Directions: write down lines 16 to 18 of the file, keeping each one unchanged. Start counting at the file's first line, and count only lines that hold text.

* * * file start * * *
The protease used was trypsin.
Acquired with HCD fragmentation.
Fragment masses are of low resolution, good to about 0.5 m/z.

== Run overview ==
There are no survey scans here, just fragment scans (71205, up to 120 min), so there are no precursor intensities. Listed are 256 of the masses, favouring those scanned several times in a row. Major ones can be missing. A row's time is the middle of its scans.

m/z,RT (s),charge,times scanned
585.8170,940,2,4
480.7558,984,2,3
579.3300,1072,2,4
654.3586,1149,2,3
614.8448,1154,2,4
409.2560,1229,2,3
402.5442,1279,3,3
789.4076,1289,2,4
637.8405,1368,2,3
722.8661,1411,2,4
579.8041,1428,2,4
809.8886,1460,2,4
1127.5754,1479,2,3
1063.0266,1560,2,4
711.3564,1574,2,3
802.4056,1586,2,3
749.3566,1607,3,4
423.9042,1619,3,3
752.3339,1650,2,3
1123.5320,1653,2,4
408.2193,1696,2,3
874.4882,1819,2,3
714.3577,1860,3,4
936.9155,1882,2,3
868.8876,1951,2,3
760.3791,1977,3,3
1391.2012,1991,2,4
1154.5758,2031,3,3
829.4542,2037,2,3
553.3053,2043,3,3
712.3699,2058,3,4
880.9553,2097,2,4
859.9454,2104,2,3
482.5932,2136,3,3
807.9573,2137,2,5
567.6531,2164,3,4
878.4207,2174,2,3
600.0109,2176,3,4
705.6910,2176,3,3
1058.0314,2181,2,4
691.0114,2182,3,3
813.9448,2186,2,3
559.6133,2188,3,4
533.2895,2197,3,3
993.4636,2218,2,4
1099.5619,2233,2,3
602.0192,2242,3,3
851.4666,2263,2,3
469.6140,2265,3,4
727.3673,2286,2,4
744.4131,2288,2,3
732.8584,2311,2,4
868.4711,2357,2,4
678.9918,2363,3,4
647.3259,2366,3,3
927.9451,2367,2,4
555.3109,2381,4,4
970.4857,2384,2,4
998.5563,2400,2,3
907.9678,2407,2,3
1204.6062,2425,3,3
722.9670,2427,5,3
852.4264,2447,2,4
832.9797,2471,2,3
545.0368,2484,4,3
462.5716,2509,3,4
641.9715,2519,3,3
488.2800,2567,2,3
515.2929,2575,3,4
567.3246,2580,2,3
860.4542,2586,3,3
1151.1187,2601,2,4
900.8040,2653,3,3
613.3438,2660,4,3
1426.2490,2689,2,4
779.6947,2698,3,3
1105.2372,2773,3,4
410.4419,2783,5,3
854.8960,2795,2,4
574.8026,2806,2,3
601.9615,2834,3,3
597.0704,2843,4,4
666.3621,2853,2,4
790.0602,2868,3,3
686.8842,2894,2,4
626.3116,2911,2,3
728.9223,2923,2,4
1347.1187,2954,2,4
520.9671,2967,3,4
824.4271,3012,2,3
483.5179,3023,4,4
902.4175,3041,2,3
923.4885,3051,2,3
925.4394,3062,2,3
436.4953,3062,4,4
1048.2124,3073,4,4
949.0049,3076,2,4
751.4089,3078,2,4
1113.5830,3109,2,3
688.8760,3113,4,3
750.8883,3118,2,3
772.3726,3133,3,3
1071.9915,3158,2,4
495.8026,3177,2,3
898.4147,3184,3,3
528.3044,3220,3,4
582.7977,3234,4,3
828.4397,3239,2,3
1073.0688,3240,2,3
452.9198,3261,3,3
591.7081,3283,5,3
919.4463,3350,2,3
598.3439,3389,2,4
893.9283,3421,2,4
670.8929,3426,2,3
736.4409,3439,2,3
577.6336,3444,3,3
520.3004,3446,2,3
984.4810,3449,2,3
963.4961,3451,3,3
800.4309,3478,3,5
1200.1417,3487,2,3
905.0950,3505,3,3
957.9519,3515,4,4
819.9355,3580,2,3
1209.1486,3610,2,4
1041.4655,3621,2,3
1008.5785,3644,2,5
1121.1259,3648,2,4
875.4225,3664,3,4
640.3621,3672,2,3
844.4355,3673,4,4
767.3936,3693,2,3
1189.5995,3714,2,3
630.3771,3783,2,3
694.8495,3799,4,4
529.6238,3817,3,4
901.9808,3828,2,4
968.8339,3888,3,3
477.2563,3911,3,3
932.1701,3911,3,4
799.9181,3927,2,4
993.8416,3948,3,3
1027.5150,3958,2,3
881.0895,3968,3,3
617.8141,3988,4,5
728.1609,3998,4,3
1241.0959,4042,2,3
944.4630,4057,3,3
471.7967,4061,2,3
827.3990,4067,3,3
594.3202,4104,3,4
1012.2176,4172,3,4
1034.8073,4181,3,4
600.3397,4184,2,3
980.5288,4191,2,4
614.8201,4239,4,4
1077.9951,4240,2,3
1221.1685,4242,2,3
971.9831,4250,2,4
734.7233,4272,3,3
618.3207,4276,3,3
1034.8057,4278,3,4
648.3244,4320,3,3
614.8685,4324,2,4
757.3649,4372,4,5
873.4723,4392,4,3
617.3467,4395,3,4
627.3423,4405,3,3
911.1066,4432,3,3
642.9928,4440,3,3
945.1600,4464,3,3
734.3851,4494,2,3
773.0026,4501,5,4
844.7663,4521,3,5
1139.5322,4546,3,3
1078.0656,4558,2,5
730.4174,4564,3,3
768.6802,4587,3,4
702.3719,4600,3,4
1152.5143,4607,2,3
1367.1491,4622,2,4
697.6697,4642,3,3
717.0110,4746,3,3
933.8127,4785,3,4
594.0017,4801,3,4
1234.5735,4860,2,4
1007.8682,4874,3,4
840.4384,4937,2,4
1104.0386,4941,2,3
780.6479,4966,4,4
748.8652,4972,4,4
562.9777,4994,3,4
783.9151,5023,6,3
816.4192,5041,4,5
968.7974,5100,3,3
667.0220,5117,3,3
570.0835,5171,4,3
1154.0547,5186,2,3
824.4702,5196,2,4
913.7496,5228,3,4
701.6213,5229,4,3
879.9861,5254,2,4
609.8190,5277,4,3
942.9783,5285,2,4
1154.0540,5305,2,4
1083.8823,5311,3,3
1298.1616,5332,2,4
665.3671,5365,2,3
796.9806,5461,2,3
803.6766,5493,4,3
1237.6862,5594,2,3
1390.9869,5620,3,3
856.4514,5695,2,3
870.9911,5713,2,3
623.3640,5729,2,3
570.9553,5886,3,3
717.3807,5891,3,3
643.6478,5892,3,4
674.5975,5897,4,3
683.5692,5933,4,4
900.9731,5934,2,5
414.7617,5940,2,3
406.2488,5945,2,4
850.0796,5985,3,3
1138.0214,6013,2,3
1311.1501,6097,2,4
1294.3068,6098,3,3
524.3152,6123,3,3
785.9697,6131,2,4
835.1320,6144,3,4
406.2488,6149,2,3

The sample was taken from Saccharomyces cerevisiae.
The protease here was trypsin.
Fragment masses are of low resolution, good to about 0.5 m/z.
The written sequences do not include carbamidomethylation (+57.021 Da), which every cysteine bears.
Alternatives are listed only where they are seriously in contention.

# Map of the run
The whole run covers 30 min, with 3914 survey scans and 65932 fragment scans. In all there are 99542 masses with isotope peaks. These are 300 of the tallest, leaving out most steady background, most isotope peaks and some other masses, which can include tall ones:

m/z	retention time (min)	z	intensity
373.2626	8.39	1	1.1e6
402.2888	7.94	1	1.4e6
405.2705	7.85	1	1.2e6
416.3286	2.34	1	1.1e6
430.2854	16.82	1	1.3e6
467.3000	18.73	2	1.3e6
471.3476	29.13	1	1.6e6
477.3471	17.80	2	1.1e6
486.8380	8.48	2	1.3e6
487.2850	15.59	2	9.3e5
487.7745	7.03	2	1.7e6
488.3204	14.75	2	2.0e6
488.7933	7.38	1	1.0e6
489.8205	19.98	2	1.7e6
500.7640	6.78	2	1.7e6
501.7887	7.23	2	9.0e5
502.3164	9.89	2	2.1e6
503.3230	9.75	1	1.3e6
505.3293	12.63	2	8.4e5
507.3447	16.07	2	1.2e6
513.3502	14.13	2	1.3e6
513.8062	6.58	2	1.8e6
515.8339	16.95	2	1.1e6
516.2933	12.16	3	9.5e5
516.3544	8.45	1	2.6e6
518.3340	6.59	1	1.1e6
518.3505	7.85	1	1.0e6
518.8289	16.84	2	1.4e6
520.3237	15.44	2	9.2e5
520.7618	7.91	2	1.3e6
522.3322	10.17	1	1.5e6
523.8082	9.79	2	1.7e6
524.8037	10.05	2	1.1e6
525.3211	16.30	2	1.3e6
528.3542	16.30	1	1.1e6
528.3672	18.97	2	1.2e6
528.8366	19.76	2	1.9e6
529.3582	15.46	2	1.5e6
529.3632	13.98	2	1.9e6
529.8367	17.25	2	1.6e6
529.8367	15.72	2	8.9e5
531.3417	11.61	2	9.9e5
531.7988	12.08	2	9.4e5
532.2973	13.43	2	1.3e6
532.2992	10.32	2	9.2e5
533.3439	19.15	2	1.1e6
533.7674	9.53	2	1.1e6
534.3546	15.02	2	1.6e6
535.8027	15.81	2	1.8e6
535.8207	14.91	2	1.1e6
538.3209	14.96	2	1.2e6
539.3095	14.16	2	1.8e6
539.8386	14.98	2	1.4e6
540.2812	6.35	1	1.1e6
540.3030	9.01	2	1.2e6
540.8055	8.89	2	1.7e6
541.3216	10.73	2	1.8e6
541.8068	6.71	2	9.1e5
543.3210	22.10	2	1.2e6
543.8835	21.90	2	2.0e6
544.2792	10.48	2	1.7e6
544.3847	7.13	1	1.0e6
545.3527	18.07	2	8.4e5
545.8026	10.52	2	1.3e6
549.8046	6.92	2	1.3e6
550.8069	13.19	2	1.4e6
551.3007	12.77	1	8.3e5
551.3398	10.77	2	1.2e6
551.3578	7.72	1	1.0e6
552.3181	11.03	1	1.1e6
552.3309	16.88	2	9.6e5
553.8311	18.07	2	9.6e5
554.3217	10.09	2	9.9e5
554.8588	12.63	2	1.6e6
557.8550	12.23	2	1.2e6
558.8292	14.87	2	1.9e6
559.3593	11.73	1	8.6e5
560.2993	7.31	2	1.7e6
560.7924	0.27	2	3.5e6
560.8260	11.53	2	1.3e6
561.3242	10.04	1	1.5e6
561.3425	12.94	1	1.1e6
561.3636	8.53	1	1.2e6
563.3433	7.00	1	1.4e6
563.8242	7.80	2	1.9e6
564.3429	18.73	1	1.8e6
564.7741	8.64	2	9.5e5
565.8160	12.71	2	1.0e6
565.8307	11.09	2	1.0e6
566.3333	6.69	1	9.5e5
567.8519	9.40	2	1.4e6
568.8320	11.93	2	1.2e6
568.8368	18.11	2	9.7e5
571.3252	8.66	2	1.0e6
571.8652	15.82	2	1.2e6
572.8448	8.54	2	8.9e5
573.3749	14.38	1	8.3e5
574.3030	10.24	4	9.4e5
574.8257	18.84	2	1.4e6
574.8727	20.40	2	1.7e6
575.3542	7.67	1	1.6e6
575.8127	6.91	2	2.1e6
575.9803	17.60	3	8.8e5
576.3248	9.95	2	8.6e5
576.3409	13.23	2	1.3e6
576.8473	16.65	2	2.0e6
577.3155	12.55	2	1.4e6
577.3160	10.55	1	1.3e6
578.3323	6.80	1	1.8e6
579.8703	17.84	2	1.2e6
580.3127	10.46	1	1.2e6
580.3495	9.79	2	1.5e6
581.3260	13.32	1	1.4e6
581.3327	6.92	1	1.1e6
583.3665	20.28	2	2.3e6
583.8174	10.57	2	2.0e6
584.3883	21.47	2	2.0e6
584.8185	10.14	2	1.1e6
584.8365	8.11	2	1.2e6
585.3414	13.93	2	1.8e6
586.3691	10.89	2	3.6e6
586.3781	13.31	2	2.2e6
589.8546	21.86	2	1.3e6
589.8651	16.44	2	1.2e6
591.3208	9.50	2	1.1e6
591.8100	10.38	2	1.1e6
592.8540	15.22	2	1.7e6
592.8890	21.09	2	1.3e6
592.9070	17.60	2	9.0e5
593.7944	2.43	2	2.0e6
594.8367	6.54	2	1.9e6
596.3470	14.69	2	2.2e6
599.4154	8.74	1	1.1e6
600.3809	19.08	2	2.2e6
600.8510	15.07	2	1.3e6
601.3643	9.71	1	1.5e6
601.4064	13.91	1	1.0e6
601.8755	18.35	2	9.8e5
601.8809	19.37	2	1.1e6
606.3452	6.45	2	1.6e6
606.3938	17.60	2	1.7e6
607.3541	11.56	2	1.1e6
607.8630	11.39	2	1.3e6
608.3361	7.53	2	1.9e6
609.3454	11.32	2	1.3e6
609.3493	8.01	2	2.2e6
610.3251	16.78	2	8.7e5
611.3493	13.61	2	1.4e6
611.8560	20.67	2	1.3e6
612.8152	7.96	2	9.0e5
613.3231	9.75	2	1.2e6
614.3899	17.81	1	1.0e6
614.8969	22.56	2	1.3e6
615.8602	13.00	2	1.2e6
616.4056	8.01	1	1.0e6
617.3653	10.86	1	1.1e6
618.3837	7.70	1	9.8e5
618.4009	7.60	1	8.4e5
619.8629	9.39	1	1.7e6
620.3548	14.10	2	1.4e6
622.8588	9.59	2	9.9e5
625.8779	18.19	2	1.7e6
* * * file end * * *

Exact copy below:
722.8661,1411,2,4
579.8041,1428,2,4
809.8886,1460,2,4